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I was having a discussion with a colleague of mine about the significance of Apple’s Siri.  This is the voice activated digital assistant application that is now part of the iPhone 4S.  Basically you make verbal requests of your phone and it, in turn uses different Internet based services to retrieve that data for you.  So for instance you could ask “when did Obama become president”.  Your iPhone might tell you that “Obama was elected president November 4th, 2008.  But he was sworn in on January 20th, 2009”.

Many are speculating that this application could represent the downfall of Google.  Siri will definitely use Google to search the web.  The challenge is in what’s missing from the above simple example.  The user no longer has any relationship to the Google paid links.  The center and bulk of all revenue generation for Google is being cut out of this new UI experience.  For all those other free applications Google provides like Google Apps and YouTube, we may see a new cost model coming if Siri really takes off.

Now, I won’t speculate on the future of Google, but this technology has the potential to profoundly disrupt.  Recently, mobile device sales have outpaced PCs.  This trend is significant and major technology companies are responding accordingly. Couple that footprint with the UI experience of an actually functioning voice driven interface, and you have the making of something pretty significant.

With in-memory technology we are seeing the potential end of data warehousing.  By itself, in-memory technology is a disruptive advancement, but what about in combination with Siri?  Now, I know SAP has made great investments in mobility applications especially with the Sybase acquisition.  They have created an environment where applications can be development and rolled out to any mobile device.  This reduces the time of development and makes the user experience consistent thanks to HTML5 standardization of the UI.  But wait a minute; aren’t we witnessing a complete disruption of what a mobile interface experience will look like?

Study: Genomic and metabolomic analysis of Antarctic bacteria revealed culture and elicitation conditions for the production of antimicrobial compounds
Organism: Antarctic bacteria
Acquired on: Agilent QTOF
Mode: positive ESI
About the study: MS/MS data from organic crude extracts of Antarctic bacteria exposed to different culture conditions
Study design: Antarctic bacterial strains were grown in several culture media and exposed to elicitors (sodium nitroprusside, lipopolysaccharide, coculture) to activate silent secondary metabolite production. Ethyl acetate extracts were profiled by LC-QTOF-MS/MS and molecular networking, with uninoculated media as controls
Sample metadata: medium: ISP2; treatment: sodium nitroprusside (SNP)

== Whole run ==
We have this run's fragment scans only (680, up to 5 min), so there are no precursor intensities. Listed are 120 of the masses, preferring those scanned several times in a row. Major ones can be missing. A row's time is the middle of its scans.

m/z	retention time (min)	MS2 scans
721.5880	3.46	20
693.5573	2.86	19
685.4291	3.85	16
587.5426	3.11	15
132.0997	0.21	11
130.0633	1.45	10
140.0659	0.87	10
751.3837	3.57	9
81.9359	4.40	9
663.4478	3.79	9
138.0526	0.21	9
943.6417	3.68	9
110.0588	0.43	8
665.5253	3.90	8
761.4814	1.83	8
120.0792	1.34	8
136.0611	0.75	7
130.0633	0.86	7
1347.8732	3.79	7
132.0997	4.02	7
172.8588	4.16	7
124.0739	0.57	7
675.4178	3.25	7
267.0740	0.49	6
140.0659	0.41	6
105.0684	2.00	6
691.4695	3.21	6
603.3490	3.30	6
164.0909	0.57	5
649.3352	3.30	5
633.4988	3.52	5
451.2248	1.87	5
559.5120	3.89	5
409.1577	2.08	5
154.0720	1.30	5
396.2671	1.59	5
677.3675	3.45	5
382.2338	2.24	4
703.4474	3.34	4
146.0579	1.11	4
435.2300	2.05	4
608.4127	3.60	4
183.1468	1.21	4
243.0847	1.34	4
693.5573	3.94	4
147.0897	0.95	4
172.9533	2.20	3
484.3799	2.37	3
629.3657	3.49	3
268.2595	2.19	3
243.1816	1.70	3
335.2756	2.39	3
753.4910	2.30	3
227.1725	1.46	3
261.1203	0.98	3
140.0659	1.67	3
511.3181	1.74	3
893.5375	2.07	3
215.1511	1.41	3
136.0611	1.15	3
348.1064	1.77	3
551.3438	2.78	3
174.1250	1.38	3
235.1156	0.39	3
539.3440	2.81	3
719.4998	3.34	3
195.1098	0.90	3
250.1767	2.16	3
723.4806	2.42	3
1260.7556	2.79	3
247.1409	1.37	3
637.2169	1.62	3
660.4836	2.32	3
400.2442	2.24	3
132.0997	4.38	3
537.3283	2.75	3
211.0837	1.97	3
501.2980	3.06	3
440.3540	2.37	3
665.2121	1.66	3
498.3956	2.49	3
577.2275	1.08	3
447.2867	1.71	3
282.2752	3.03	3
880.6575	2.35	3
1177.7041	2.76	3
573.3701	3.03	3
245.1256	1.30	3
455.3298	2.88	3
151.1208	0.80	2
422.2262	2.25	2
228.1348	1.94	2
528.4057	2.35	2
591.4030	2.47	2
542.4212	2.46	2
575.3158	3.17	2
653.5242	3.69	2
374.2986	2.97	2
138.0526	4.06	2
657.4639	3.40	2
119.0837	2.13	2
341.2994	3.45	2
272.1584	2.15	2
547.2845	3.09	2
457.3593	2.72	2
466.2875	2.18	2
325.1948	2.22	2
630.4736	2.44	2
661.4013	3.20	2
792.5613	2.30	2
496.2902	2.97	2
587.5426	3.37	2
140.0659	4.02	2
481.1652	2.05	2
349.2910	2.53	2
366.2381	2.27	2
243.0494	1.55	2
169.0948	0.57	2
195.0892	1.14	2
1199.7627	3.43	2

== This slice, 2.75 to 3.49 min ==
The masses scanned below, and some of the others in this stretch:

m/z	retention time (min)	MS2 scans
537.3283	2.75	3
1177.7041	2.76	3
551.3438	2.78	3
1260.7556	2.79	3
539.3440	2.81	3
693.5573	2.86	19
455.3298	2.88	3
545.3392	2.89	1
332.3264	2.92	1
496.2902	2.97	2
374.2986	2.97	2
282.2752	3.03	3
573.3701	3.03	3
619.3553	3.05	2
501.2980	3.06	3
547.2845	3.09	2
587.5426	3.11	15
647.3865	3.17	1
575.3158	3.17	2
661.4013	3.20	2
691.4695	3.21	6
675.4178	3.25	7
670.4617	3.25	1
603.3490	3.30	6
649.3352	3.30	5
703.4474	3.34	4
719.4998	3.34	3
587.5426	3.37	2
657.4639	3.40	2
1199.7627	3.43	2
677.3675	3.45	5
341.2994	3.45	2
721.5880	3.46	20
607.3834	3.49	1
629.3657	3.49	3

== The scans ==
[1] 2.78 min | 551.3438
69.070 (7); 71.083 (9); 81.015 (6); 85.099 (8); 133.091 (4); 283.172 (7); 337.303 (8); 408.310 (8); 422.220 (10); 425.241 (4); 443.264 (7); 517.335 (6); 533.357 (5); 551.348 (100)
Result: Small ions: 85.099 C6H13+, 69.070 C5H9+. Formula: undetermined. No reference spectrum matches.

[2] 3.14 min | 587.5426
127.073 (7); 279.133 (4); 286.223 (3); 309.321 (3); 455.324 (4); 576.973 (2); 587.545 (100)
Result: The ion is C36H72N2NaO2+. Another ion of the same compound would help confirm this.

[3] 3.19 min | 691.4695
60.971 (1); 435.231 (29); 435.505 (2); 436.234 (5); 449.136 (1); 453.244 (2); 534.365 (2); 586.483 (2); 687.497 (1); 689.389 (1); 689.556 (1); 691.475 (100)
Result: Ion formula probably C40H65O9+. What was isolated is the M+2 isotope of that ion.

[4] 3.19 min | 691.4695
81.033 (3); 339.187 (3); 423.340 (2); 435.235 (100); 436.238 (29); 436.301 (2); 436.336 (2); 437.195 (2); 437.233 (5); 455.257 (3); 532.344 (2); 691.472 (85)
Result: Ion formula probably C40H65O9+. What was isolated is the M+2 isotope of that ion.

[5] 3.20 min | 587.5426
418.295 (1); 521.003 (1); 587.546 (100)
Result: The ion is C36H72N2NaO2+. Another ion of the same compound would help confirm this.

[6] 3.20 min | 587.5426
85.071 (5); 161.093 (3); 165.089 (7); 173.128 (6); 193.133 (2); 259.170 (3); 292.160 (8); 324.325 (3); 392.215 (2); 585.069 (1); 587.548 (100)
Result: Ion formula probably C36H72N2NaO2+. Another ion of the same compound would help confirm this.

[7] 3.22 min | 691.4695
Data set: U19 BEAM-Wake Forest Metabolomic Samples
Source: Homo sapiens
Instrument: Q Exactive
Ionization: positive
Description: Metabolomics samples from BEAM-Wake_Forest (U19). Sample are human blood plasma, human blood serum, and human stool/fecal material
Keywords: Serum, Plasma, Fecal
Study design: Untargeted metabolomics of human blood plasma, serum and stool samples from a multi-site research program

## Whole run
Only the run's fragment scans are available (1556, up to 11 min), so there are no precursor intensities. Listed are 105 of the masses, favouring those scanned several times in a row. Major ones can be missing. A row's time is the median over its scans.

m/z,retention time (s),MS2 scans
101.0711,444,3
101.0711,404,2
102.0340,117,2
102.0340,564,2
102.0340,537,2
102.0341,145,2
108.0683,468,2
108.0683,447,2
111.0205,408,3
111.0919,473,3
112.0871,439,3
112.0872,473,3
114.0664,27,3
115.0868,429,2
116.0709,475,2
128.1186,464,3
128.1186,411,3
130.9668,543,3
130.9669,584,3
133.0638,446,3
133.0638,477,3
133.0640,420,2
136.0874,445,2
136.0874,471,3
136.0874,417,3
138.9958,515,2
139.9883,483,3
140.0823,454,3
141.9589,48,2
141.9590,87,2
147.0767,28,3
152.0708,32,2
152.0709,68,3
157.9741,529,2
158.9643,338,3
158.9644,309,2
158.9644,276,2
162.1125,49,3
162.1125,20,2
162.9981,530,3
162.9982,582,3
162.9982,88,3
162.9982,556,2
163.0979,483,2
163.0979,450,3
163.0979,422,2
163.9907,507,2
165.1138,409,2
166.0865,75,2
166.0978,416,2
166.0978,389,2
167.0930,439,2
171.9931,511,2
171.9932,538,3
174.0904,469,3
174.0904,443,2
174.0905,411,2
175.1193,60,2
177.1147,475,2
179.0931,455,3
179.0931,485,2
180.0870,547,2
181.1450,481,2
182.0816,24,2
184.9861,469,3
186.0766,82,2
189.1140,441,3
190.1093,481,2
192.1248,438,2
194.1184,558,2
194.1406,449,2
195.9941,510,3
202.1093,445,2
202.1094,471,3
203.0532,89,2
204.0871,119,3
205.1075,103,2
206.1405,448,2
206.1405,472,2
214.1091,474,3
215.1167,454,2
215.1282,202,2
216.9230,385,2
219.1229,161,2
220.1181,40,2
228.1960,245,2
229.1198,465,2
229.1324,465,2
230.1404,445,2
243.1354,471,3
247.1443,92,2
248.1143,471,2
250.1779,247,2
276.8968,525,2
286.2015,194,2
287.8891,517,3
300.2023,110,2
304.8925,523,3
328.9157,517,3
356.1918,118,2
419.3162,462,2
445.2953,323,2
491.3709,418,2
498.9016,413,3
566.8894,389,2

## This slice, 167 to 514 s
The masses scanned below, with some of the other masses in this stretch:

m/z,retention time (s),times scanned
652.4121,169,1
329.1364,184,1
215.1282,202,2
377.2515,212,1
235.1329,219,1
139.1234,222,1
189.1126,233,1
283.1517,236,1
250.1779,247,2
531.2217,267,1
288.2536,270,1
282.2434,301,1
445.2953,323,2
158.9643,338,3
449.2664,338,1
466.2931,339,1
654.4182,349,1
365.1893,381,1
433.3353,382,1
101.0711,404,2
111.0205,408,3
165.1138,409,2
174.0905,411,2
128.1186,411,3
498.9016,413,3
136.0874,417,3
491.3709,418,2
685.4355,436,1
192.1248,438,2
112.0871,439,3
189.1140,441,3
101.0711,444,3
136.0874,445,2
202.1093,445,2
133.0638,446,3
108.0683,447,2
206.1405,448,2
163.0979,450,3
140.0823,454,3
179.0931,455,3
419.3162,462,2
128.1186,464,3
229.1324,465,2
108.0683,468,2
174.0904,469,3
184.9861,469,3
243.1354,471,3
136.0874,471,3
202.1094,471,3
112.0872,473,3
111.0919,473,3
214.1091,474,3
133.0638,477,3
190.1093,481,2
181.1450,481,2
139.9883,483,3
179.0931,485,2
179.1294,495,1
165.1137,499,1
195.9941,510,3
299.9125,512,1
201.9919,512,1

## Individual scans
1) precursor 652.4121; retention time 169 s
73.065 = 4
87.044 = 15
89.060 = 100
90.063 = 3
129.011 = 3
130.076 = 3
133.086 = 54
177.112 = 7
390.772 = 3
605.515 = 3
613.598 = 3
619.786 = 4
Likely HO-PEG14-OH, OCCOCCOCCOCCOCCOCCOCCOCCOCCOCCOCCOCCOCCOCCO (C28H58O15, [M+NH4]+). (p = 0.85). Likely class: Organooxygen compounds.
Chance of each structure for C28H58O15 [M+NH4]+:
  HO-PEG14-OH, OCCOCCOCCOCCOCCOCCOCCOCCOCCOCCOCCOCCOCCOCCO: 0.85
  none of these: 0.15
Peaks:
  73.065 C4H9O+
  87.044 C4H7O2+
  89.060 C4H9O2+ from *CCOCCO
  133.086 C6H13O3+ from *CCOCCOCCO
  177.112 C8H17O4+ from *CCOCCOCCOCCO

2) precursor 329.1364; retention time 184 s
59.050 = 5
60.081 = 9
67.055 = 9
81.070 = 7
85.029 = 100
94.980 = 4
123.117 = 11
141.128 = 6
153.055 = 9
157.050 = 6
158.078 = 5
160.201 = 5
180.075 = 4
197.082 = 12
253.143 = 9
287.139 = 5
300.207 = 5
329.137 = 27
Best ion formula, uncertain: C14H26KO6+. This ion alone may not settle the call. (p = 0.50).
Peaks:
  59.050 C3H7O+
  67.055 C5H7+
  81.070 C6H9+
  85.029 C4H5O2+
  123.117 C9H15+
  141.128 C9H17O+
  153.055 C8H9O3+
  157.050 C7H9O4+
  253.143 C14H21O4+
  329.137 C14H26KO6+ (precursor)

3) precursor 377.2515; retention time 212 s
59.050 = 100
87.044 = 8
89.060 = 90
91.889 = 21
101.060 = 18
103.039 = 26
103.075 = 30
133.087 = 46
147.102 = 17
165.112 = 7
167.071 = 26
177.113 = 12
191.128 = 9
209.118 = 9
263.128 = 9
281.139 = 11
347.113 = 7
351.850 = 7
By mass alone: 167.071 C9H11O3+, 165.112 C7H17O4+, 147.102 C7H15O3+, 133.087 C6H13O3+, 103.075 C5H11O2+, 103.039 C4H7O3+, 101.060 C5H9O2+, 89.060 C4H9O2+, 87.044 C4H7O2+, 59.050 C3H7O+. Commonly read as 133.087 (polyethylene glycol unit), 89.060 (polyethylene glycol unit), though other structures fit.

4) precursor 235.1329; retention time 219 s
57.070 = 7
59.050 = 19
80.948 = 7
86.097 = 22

Now, I’m not proposing that Sybase was an unwise decision or that people won’t want mobile applications on device. But who wants to touch a bunch of radio buttons or type, when all I want to know is what last year sales of our super widget were in North America.

For those who have experience with SAP’s ByDesign, we have already witnessed probably five different UI experiences in its young life. So don’t stop now.  Soon ByD will be based on HANA technology as are SAP’s other OnDemand platforms. My hope is for development to begin sprinting toward Siri enabled mobility. The combination, I think will bring business data to a new place of relevance, both in analytics and application use.

Real cloud computing in my view is about creating agile enterprises, both technically and culturally.  Whether we are looking at rapid deployment of systems or applications, accelerated application development platforms, quick integration, in-memory data and real-time analytics, or mobile access to data from any location, we are pursuing an in the moment relationship to relevant information.  So the next time, I use a mobile device to access my business data, I hope I can just talk it out.